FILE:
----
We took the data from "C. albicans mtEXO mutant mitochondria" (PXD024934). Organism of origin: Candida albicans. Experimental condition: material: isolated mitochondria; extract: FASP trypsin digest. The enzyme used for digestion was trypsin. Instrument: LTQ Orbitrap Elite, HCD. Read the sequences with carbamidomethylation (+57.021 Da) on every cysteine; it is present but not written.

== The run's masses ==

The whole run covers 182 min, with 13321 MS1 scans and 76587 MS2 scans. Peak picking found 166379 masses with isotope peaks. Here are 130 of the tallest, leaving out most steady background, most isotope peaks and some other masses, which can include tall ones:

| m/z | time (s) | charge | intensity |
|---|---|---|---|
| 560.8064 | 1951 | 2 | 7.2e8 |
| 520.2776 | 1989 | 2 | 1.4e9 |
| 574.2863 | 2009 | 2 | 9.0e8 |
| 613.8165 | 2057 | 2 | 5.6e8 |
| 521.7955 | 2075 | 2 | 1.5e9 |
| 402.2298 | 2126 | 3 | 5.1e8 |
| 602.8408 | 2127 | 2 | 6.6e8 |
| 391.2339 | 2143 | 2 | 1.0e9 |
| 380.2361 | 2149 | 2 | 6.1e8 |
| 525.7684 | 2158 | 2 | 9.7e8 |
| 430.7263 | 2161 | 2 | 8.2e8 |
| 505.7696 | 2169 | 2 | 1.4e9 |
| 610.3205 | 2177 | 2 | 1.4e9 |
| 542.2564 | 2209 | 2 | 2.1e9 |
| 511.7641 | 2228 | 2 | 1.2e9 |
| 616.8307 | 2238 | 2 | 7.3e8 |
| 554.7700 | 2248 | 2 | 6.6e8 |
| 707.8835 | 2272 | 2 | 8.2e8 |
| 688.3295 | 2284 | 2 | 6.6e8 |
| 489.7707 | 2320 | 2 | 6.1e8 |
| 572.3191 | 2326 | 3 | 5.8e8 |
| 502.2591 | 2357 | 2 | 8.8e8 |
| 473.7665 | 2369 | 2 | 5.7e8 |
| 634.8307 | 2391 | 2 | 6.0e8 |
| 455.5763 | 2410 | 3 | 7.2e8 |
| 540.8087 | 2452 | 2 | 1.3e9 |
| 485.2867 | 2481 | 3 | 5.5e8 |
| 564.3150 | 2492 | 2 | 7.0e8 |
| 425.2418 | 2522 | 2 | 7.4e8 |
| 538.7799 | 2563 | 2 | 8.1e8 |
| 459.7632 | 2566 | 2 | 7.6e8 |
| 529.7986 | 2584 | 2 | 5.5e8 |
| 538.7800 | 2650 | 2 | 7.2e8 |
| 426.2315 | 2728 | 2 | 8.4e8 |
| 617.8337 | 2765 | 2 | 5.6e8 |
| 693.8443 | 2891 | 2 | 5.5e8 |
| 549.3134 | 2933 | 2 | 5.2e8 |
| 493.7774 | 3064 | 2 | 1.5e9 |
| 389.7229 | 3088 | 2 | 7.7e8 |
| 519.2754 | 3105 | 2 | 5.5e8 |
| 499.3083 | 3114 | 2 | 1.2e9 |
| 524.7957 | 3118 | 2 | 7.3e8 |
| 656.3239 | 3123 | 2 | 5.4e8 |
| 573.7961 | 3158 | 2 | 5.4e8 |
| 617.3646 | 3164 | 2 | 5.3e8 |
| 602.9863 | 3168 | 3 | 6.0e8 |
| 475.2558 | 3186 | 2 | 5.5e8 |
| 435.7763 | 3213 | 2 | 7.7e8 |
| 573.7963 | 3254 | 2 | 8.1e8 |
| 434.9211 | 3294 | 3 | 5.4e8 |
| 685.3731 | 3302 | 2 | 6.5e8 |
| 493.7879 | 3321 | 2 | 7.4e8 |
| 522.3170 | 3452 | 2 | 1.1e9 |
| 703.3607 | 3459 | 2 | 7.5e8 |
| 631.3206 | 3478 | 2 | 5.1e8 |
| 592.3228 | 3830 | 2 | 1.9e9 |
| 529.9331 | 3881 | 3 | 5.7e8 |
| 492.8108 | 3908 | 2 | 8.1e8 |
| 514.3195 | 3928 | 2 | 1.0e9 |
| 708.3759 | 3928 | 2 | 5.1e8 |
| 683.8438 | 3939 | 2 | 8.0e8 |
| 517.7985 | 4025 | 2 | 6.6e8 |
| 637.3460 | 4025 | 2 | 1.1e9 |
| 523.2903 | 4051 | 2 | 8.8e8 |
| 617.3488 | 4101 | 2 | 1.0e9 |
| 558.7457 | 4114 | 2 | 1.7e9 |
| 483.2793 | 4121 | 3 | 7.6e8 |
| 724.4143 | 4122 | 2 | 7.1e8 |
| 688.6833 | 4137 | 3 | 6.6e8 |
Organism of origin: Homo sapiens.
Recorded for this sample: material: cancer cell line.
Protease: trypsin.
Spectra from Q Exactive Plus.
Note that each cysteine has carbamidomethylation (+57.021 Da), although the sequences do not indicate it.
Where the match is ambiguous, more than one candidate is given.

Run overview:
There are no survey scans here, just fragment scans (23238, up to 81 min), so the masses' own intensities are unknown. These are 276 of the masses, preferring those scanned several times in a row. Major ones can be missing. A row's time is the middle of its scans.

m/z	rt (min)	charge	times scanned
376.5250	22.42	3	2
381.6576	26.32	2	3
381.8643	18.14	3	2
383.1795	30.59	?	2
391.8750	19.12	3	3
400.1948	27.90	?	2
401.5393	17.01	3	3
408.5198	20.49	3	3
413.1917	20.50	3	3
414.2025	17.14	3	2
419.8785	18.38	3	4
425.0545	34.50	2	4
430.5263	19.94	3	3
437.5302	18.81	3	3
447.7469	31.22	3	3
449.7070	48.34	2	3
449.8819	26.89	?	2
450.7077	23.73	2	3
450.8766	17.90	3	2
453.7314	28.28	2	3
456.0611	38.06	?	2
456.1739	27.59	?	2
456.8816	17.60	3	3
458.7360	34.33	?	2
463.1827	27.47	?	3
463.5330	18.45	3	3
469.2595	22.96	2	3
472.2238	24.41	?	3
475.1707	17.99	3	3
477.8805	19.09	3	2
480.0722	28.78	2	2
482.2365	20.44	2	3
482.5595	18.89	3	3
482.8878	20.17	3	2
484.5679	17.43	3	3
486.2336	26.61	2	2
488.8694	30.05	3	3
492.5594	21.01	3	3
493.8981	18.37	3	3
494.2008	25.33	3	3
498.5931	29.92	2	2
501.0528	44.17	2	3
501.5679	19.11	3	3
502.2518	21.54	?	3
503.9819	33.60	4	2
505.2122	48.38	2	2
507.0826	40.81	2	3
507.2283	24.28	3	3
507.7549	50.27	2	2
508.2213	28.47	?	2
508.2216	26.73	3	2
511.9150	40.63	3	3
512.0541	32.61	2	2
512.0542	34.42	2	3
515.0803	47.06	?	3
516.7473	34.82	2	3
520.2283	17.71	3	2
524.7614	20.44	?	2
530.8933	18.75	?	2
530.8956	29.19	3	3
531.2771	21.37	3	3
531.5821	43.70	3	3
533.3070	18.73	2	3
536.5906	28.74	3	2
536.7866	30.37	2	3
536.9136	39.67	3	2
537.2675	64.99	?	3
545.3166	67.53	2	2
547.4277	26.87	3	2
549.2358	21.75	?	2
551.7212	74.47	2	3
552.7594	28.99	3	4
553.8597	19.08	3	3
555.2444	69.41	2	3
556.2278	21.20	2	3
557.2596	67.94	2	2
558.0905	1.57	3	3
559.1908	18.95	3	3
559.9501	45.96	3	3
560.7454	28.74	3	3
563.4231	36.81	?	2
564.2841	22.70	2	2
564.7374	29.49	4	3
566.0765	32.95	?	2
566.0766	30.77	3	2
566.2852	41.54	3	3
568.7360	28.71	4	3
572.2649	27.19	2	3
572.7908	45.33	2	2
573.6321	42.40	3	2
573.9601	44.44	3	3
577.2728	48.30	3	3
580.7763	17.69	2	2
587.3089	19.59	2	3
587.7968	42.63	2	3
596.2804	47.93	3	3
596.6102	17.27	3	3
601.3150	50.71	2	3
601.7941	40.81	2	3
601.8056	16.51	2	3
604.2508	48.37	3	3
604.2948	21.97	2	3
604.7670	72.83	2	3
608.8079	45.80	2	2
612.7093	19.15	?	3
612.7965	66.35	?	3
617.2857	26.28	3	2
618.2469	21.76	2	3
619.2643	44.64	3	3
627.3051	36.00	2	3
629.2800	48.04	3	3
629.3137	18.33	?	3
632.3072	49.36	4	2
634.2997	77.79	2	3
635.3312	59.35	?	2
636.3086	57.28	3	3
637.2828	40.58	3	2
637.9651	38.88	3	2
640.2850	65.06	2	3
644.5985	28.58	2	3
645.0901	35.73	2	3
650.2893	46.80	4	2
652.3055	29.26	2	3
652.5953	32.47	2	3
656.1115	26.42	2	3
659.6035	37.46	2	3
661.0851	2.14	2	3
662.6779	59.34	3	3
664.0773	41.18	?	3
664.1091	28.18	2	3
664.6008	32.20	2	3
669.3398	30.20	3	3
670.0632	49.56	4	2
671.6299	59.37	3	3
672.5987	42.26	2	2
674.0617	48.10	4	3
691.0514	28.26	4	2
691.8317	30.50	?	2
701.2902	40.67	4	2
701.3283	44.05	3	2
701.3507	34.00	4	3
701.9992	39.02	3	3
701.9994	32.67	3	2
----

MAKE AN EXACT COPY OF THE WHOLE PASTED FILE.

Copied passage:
We took the data from "C. albicans mtEXO mutant mitochondria" (PXD024934). Organism of origin: Candida albicans. Experimental condition: material: isolated mitochondria; extract: FASP trypsin digest. The enzyme used for digestion was trypsin. Instrument: LTQ Orbitrap Elite, HCD. Read the sequences with carbamidomethylation (+57.021 Da) on every cysteine; it is present but not written.

== The run's masses ==

The whole run covers 182 min, with 13321 MS1 scans and 76587 MS2 scans. Peak picking found 166379 masses with isotope peaks. Here are 130 of the tallest, leaving out most steady background, most isotope peaks and some other masses, which can include tall ones:

| m/z | time (s) | charge | intensity |
|---|---|---|---|
| 560.8064 | 1951 | 2 | 7.2e8 |
| 520.2776 | 1989 | 2 | 1.4e9 |
| 574.2863 | 2009 | 2 | 9.0e8 |
| 613.8165 | 2057 | 2 | 5.6e8 |
| 521.7955 | 2075 | 2 | 1.5e9 |
| 402.2298 | 2126 | 3 | 5.1e8 |
| 602.8408 | 2127 | 2 | 6.6e8 |
| 391.2339 | 2143 | 2 | 1.0e9 |
| 380.2361 | 2149 | 2 | 6.1e8 |
| 525.7684 | 2158 | 2 | 9.7e8 |
| 430.7263 | 2161 | 2 | 8.2e8 |
| 505.7696 | 2169 | 2 | 1.4e9 |
| 610.3205 | 2177 | 2 | 1.4e9 |
| 542.2564 | 2209 | 2 | 2.1e9 |
| 511.7641 | 2228 | 2 | 1.2e9 |
| 616.8307 | 2238 | 2 | 7.3e8 |
| 554.7700 | 2248 | 2 | 6.6e8 |
| 707.8835 | 2272 | 2 | 8.2e8 |
| 688.3295 | 2284 | 2 | 6.6e8 |
| 489.7707 | 2320 | 2 | 6.1e8 |
| 572.3191 | 2326 | 3 | 5.8e8 |
| 502.2591 | 2357 | 2 | 8.8e8 |
| 473.7665 | 2369 | 2 | 5.7e8 |
| 634.8307 | 2391 | 2 | 6.0e8 |
| 455.5763 | 2410 | 3 | 7.2e8 |
| 540.8087 | 2452 | 2 | 1.3e9 |
| 485.2867 | 2481 | 3 | 5.5e8 |
| 564.3150 | 2492 | 2 | 7.0e8 |
| 425.2418 | 2522 | 2 | 7.4e8 |
| 538.7799 | 2563 | 2 | 8.1e8 |
| 459.7632 | 2566 | 2 | 7.6e8 |
| 529.7986 | 2584 | 2 | 5.5e8 |
| 538.7800 | 2650 | 2 | 7.2e8 |
| 426.2315 | 2728 | 2 | 8.4e8 |
| 617.8337 | 2765 | 2 | 5.6e8 |
| 693.8443 | 2891 | 2 | 5.5e8 |
| 549.3134 | 2933 | 2 | 5.2e8 |
| 493.7774 | 3064 | 2 | 1.5e9 |
| 389.7229 | 3088 | 2 | 7.7e8 |
| 519.2754 | 3105 | 2 | 5.5e8 |
| 499.3083 | 3114 | 2 | 1.2e9 |
| 524.7957 | 3118 | 2 | 7.3e8 |
| 656.3239 | 3123 | 2 | 5.4e8 |
| 573.7961 | 3158 | 2 | 5.4e8 |
| 617.3646 | 3164 | 2 | 5.3e8 |
| 602.9863 | 3168 | 3 | 6.0e8 |
| 475.2558 | 3186 | 2 | 5.5e8 |
| 435.7763 | 3213 | 2 | 7.7e8 |
| 573.7963 | 3254 | 2 | 8.1e8 |
| 434.9211 | 3294 | 3 | 5.4e8 |
| 685.3731 | 3302 | 2 | 6.5e8 |
| 493.7879 | 3321 | 2 | 7.4e8 |
| 522.3170 | 3452 | 2 | 1.1e9 |
| 703.3607 | 3459 | 2 | 7.5e8 |
| 631.3206 | 3478 | 2 | 5.1e8 |
| 592.3228 | 3830 | 2 | 1.9e9 |
| 529.9331 | 3881 | 3 | 5.7e8 |
| 492.8108 | 3908 | 2 | 8.1e8 |
| 514.3195 | 3928 | 2 | 1.0e9 |
| 708.3759 | 3928 | 2 | 5.1e8 |
| 683.8438 | 3939 | 2 | 8.0e8 |
| 517.7985 | 4025 | 2 | 6.6e8 |
| 637.3460 | 4025 | 2 | 1.1e9 |
| 523.2903 | 4051 | 2 | 8.8e8 |
| 617.3488 | 4101 | 2 | 1.0e9 |
| 558.7457 | 4114 | 2 | 1.7e9 |
| 483.2793 | 4121 | 3 | 7.6e8 |
| 724.4143 | 4122 | 2 | 7.1e8 |
| 688.6833 | 4137 | 3 | 6.6e8 |
Organism of origin: Homo sapiens.
Recorded for this sample: material: cancer cell line.
Protease: trypsin.
Spectra from Q Exactive Plus.
Note that each cysteine has carbamidomethylation (+57.021 Da), although the sequences do not indicate it.
Where the match is ambiguous, more than one candidate is given.

Run overview:
There are no survey scans here, just fragment scans (23238, up to 81 min), so the masses' own intensities are unknown. These are 276 of the masses, preferring those scanned several times in a row. Major ones can be missing. A row's time is the middle of its scans.

m/z	rt (min)	charge	times scanned
376.5250	22.42	3	2
381.6576	26.32	2	3
381.8643	18.14	3	2
383.1795	30.59	?	2
391.8750	19.12	3	3
400.1948	27.90	?	2
401.5393	17.01	3	3
408.5198	20.49	3	3
413.1917	20.50	3	3
414.2025	17.14	3	2
419.8785	18.38	3	4
425.0545	34.50	2	4
430.5263	19.94	3	3
437.5302	18.81	3	3
447.7469	31.22	3	3
449.7070	48.34	2	3
449.8819	26.89	?	2
450.7077	23.73	2	3
450.8766	17.90	3	2
453.7314	28.28	2	3
456.0611	38.06	?	2
456.1739	27.59	?	2
456.8816	17.60	3	3
458.7360	34.33	?	2
463.1827	27.47	?	3
463.5330	18.45	3	3
469.2595	22.96	2	3
472.2238	24.41	?	3
475.1707	17.99	3	3
477.8805	19.09	3	2
480.0722	28.78	2	2
482.2365	20.44	2	3
482.5595	18.89	3	3
482.8878	20.17	3	2
484.5679	17.43	3	3
486.2336	26.61	2	2
488.8694	30.05	3	3
492.5594	21.01	3	3
493.8981	18.37	3	3
494.2008	25.33	3	3
498.5931	29.92	2	2
501.0528	44.17	2	3
501.5679	19.11	3	3
502.2518	21.54	?	3
503.9819	33.60	4	2
505.2122	48.38	2	2
507.0826	40.81	2	3
507.2283	24.28	3	3
507.7549	50.27	2	2
508.2213	28.47	?	2
508.2216	26.73	3	2
511.9150	40.63	3	3
512.0541	32.61	2	2
512.0542	34.42	2	3
515.0803	47.06	?	3
516.7473	34.82	2	3
520.2283	17.71	3	2
524.7614	20.44	?	2
530.8933	18.75	?	2
530.8956	29.19	3	3
531.2771	21.37	3	3
531.5821	43.70	3	3
533.3070	18.73	2	3
536.5906	28.74	3	2
536.7866	30.37	2	3
536.9136	39.67	3	2
537.2675	64.99	?	3
545.3166	67.53	2	2
547.4277	26.87	3	2
549.2358	21.75	?	2
551.7212	74.47	2	3
552.7594	28.99	3	4
553.8597	19.08	3	3
555.2444	69.41	2	3
556.2278	21.20	2	3
557.2596	67.94	2	2
558.0905	1.57	3	3
559.1908	18.95	3	3
559.9501	45.96	3	3
560.7454	28.74	3	3
563.4231	36.81	?	2
564.2841	22.70	2	2
564.7374	29.49	4	3
566.0765	32.95	?	2
566.0766	30.77	3	2
566.2852	41.54	3	3
568.7360	28.71	4	3
572.2649	27.19	2	3
572.7908	45.33	2	2
573.6321	42.40	3	2
573.9601	44.44	3	3
577.2728	48.30	3	3
580.7763	17.69	2	2
587.3089	19.59	2	3
587.7968	42.63	2	3
596.2804	47.93	3	3
596.6102	17.27	3	3
601.3150	50.71	2	3
601.7941	40.81	2	3
601.8056	16.51	2	3
604.2508	48.37	3	3
604.2948	21.97	2	3
604.7670	72.83	2	3
608.8079	45.80	2	2
612.7093	19.15	?	3
612.7965	66.35	?	3
617.2857	26.28	3	2
618.2469	21.76	2	3
619.2643	44.64	3	3
627.3051	36.00	2	3
629.2800	48.04	3	3
629.3137	18.33	?	3
632.3072	49.36	4	2
634.2997	77.79	2	3
635.3312	59.35	?	2
636.3086	57.28	3	3
637.2828	40.58	3	2
637.9651	38.88	3	2
640.2850	65.06	2	3
644.5985	28.58	2	3
645.0901	35.73	2	3
650.2893	46.80	4	2
652.3055	29.26	2	3
652.5953	32.47	2	3
656.1115	26.42	2	3
659.6035	37.46	2	3
661.0851	2.14	2	3
662.6779	59.34	3	3
664.0773	41.18	?	3
664.1091	28.18	2	3
664.6008	32.20	2	3
669.3398	30.20	3	3
670.0632	49.56	4	2
671.6299	59.37	3	3
672.5987	42.26	2	2
674.0617	48.10	4	3
691.0514	28.26	4	2
691.8317	30.50	?	2
701.2902	40.67	4	2
701.3283	44.05	3	2
701.3507	34.00	4	3
701.9992	39.02	3	3
701.9994	32.67	3	2